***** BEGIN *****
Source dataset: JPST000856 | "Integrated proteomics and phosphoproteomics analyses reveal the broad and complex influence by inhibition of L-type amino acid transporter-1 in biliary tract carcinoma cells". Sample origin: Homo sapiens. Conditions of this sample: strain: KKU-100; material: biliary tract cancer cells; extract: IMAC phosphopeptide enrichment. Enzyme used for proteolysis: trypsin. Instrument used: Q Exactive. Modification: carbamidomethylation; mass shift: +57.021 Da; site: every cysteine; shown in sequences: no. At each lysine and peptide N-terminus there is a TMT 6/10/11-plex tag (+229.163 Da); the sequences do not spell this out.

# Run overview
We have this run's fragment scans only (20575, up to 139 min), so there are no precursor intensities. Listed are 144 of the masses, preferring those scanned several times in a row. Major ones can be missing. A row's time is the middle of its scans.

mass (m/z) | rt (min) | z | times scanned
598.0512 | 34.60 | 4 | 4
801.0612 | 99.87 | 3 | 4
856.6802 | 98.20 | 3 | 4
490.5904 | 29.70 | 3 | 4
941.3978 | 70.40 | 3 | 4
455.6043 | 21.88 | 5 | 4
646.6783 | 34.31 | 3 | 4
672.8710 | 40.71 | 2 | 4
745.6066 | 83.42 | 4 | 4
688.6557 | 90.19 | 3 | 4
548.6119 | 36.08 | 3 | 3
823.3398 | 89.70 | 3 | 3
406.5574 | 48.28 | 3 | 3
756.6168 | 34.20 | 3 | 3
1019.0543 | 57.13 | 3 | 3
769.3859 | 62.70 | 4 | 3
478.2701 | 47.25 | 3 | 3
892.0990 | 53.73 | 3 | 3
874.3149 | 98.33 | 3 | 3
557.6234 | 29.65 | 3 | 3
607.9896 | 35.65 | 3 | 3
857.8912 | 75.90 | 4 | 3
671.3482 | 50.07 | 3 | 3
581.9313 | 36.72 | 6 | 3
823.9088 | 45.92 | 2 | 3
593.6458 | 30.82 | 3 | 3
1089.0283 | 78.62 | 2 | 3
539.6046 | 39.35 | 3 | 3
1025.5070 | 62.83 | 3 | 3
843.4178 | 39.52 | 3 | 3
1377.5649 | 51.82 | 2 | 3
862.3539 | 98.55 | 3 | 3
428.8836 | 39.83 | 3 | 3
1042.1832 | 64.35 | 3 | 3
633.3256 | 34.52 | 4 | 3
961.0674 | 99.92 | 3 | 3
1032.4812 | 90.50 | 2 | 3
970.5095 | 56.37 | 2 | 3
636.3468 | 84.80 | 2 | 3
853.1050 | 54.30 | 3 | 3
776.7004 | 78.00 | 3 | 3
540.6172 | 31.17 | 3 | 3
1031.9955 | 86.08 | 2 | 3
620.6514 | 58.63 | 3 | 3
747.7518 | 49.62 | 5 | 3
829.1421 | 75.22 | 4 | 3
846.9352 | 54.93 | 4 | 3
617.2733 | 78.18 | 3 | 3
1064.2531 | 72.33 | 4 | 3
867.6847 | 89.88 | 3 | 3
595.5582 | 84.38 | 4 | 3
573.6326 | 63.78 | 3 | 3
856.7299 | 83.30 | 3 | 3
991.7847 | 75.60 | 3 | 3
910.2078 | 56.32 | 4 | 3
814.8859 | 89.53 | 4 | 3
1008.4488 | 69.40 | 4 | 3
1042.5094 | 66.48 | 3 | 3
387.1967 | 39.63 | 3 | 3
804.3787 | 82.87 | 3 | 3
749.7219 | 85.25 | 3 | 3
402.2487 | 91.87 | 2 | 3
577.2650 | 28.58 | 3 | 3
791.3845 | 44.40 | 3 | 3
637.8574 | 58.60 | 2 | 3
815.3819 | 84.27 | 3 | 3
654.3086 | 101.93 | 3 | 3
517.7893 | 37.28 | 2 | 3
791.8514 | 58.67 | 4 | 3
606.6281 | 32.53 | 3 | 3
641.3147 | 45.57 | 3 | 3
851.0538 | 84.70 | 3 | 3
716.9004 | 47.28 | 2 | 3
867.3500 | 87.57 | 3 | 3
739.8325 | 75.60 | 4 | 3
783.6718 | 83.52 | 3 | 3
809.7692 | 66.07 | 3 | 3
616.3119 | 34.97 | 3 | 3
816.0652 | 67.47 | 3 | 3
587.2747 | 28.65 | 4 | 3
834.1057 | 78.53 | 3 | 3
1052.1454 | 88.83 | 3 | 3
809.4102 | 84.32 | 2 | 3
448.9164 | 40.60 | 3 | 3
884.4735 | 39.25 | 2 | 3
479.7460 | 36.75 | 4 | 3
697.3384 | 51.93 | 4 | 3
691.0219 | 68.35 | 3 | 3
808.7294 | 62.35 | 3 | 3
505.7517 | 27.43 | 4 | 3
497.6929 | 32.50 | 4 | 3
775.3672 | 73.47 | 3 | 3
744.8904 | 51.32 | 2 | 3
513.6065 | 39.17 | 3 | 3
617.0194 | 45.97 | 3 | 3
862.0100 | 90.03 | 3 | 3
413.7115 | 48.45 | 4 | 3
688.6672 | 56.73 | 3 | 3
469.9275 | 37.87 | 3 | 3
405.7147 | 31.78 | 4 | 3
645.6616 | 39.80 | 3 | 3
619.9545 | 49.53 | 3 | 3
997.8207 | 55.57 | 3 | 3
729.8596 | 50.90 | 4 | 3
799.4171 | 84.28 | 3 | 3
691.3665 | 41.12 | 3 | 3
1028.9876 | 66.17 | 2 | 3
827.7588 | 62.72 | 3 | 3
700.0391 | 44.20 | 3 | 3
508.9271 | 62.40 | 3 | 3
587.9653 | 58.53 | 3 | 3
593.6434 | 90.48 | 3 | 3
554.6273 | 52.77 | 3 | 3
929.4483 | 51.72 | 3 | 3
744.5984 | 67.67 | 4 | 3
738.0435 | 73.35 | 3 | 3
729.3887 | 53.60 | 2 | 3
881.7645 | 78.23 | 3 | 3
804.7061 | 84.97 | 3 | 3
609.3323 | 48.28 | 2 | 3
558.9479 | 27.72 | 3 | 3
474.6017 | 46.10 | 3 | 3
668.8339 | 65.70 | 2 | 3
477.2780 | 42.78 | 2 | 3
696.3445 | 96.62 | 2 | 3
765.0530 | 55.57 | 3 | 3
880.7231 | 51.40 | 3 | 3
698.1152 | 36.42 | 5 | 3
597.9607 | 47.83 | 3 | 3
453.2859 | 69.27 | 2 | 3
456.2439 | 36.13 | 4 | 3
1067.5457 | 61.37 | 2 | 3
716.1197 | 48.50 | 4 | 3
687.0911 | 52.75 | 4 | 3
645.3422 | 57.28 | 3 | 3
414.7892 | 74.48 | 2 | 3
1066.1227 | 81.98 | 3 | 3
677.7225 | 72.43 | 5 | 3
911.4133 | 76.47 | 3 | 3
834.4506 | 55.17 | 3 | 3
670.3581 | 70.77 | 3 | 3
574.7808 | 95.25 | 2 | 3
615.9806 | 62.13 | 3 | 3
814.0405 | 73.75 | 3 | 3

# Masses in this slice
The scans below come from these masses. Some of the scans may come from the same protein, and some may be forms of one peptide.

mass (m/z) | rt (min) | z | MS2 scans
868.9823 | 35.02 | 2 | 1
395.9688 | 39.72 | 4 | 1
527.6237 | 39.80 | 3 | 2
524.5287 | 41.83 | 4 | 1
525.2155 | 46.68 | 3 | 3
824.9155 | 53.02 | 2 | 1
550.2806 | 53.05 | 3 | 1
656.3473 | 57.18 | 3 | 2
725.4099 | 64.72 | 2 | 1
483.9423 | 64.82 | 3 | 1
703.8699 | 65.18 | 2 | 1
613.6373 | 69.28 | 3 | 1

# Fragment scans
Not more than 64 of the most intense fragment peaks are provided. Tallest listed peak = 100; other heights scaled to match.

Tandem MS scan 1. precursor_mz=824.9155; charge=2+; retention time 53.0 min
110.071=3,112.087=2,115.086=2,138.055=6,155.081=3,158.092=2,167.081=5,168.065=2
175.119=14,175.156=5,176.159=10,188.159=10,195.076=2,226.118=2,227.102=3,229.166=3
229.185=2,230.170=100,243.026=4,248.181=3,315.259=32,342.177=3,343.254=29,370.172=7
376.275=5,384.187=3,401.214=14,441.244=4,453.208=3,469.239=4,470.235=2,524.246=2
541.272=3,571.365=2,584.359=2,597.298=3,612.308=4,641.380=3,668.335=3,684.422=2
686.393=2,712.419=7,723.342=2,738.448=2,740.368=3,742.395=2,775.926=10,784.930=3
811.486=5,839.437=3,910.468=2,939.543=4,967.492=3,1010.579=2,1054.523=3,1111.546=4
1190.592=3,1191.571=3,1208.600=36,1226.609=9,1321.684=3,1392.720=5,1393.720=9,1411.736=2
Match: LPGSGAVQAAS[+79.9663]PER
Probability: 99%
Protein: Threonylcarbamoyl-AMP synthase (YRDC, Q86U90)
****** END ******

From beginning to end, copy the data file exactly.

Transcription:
Source dataset: JPST000856 | "Integrated proteomics and phosphoproteomics analyses reveal the broad and complex influence by inhibition of L-type amino acid transporter-1 in biliary tract carcinoma cells". Sample origin: Homo sapiens. Conditions of this sample: strain: KKU-100; material: biliary tract cancer cells; extract: IMAC phosphopeptide enrichment. Enzyme used for proteolysis: trypsin. Instrument used: Q Exactive. Modification: carbamidomethylation; mass shift: +57.021 Da; site: every cysteine; shown in sequences: no. At each lysine and peptide N-terminus there is a TMT 6/10/11-plex tag (+229.163 Da); the sequences do not spell this out.

# Run overview
We have this run's fragment scans only (20575, up to 139 min), so there are no precursor intensities. Listed are 144 of the masses, preferring those scanned several times in a row. Major ones can be missing. A row's time is the middle of its scans.

mass (m/z) | rt (min) | z | times scanned
598.0512 | 34.60 | 4 | 4
801.0612 | 99.87 | 3 | 4
856.6802 | 98.20 | 3 | 4
490.5904 | 29.70 | 3 | 4
941.3978 | 70.40 | 3 | 4
455.6043 | 21.88 | 5 | 4
646.6783 | 34.31 | 3 | 4
672.8710 | 40.71 | 2 | 4
745.6066 | 83.42 | 4 | 4
688.6557 | 90.19 | 3 | 4
548.6119 | 36.08 | 3 | 3
823.3398 | 89.70 | 3 | 3
406.5574 | 48.28 | 3 | 3
756.6168 | 34.20 | 3 | 3
1019.0543 | 57.13 | 3 | 3
769.3859 | 62.70 | 4 | 3
478.2701 | 47.25 | 3 | 3
892.0990 | 53.73 | 3 | 3
874.3149 | 98.33 | 3 | 3
557.6234 | 29.65 | 3 | 3
607.9896 | 35.65 | 3 | 3
857.8912 | 75.90 | 4 | 3
671.3482 | 50.07 | 3 | 3
581.9313 | 36.72 | 6 | 3
823.9088 | 45.92 | 2 | 3
593.6458 | 30.82 | 3 | 3
1089.0283 | 78.62 | 2 | 3
539.6046 | 39.35 | 3 | 3
1025.5070 | 62.83 | 3 | 3
843.4178 | 39.52 | 3 | 3
1377.5649 | 51.82 | 2 | 3
862.3539 | 98.55 | 3 | 3
428.8836 | 39.83 | 3 | 3
1042.1832 | 64.35 | 3 | 3
633.3256 | 34.52 | 4 | 3
961.0674 | 99.92 | 3 | 3
1032.4812 | 90.50 | 2 | 3
970.5095 | 56.37 | 2 | 3
636.3468 | 84.80 | 2 | 3
853.1050 | 54.30 | 3 | 3
776.7004 | 78.00 | 3 | 3
540.6172 | 31.17 | 3 | 3
1031.9955 | 86.08 | 2 | 3
620.6514 | 58.63 | 3 | 3
747.7518 | 49.62 | 5 | 3
829.1421 | 75.22 | 4 | 3
846.9352 | 54.93 | 4 | 3
617.2733 | 78.18 | 3 | 3
1064.2531 | 72.33 | 4 | 3
867.6847 | 89.88 | 3 | 3
595.5582 | 84.38 | 4 | 3
573.6326 | 63.78 | 3 | 3
856.7299 | 83.30 | 3 | 3
991.7847 | 75.60 | 3 | 3
910.2078 | 56.32 | 4 | 3
814.8859 | 89.53 | 4 | 3
1008.4488 | 69.40 | 4 | 3
1042.5094 | 66.48 | 3 | 3
387.1967 | 39.63 | 3 | 3
804.3787 | 82.87 | 3 | 3
749.7219 | 85.25 | 3 | 3
402.2487 | 91.87 | 2 | 3
577.2650 | 28.58 | 3 | 3
791.3845 | 44.40 | 3 | 3
637.8574 | 58.60 | 2 | 3
815.3819 | 84.27 | 3 | 3
654.3086 | 101.93 | 3 | 3
517.7893 | 37.28 | 2 | 3
791.8514 | 58.67 | 4 | 3
606.6281 | 32.53 | 3 | 3
641.3147 | 45.57 | 3 | 3
851.0538 | 84.70 | 3 | 3
716.9004 | 47.28 | 2 | 3
867.3500 | 87.57 | 3 | 3
739.8325 | 75.60 | 4 | 3
783.6718 | 83.52 | 3 | 3
809.7692 | 66.07 | 3 | 3
616.3119 | 34.97 | 3 | 3
816.0652 | 67.47 | 3 | 3
587.2747 | 28.65 | 4 | 3
834.1057 | 78.53 | 3 | 3
1052.1454 | 88.83 | 3 | 3
809.4102 | 84.32 | 2 | 3
448.9164 | 40.60 | 3 | 3
884.4735 | 39.25 | 2 | 3
479.7460 | 36.75 | 4 | 3
697.3384 | 51.93 | 4 | 3
691.0219 | 68.35 | 3 | 3
808.7294 | 62.35 | 3 | 3
505.7517 | 27.43 | 4 | 3
497.6929 | 32.50 | 4 | 3
775.3672 | 73.47 | 3 | 3
744.8904 | 51.32 | 2 | 3
513.6065 | 39.17 | 3 | 3
617.0194 | 45.97 | 3 | 3
862.0100 | 90.03 | 3 | 3
413.7115 | 48.45 | 4 | 3
688.6672 | 56.73 | 3 | 3
469.9275 | 37.87 | 3 | 3
405.7147 | 31.78 | 4 | 3
645.6616 | 39.80 | 3 | 3
619.9545 | 49.53 | 3 | 3
997.8207 | 55.57 | 3 | 3
729.8596 | 50.90 | 4 | 3
799.4171 | 84.28 | 3 | 3
691.3665 | 41.12 | 3 | 3
1028.9876 | 66.17 | 2 | 3
827.7588 | 62.72 | 3 | 3
700.0391 | 44.20 | 3 | 3
508.9271 | 62.40 | 3 | 3
587.9653 | 58.53 | 3 | 3
593.6434 | 90.48 | 3 | 3
554.6273 | 52.77 | 3 | 3
929.4483 | 51.72 | 3 | 3
744.5984 | 67.67 | 4 | 3
738.0435 | 73.35 | 3 | 3
729.3887 | 53.60 | 2 | 3
881.7645 | 78.23 | 3 | 3
804.7061 | 84.97 | 3 | 3
609.3323 | 48.28 | 2 | 3
558.9479 | 27.72 | 3 | 3
474.6017 | 46.10 | 3 | 3
668.8339 | 65.70 | 2 | 3
477.2780 | 42.78 | 2 | 3
696.3445 | 96.62 | 2 | 3
765.0530 | 55.57 | 3 | 3
880.7231 | 51.40 | 3 | 3
698.1152 | 36.42 | 5 | 3
597.9607 | 47.83 | 3 | 3
453.2859 | 69.27 | 2 | 3
456.2439 | 36.13 | 4 | 3
1067.5457 | 61.37 | 2 | 3
716.1197 | 48.50 | 4 | 3
687.0911 | 52.75 | 4 | 3
645.3422 | 57.28 | 3 | 3
414.7892 | 74.48 | 2 | 3
1066.1227 | 81.98 | 3 | 3
677.7225 | 72.43 | 5 | 3
911.4133 | 76.47 | 3 | 3
834.4506 | 55.17 | 3 | 3
670.3581 | 70.77 | 3 | 3
574.7808 | 95.25 | 2 | 3
615.9806 | 62.13 | 3 | 3
814.0405 | 73.75 | 3 | 3

# Masses in this slice
The scans below come from these masses. Some of the scans may come from the same protein, and some may be forms of one peptide.

mass (m/z) | rt (min) | z | MS2 scans
868.9823 | 35.02 | 2 | 1
395.9688 | 39.72 | 4 | 1
527.6237 | 39.80 | 3 | 2
524.5287 | 41.83 | 4 | 1
525.2155 | 46.68 | 3 | 3
824.9155 | 53.02 | 2 | 1
550.2806 | 53.05 | 3 | 1
656.3473 | 57.18 | 3 | 2
725.4099 | 64.72 | 2 | 1
483.9423 | 64.82 | 3 | 1
703.8699 | 65.18 | 2 | 1
613.6373 | 69.28 | 3 | 1

# Fragment scans
Not more than 64 of the most intense fragment peaks are provided. Tallest listed peak = 100; other heights scaled to match.

Tandem MS scan 1. precursor_mz=824.9155; charge=2+; retention time 53.0 min
110.071=3,112.087=2,115.086=2,138.055=6,155.081=3,158.092=2,167.081=5,168.065=2
175.119=14,175.156=5,176.159=10,188.159=10,195.076=2,226.118=2,227.102=3,229.166=3
229.185=2,230.170=100,243.026=4,248.181=3,315.259=32,342.177=3,343.254=29,370.172=7
376.275=5,384.187=3,401.214=14,441.244=4,453.208=3,469.239=4,470.235=2,524.246=2
541.272=3,571.365=2,584.359=2,597.298=3,612.308=4,641.380=3,668.335=3,684.422=2
686.393=2,712.419=7,723.342=2,738.448=2,740.368=3,742.395=2,775.926=10,784.930=3
811.486=5,839.437=3,910.468=2,939.543=4,967.492=3,1010.579=2,1054.523=3,1111.546=4
1190.592=3,1191.571=3,1208.600=36,1226.609=9,1321.684=3,1392.720=5,1393.720=9,1411.736=2
Match: LPGSGAVQAAS[+79.9663]PER
Probability: 99%
Protein: Threonylcarbamoyl-AMP synthase (YRDC, Q86U90)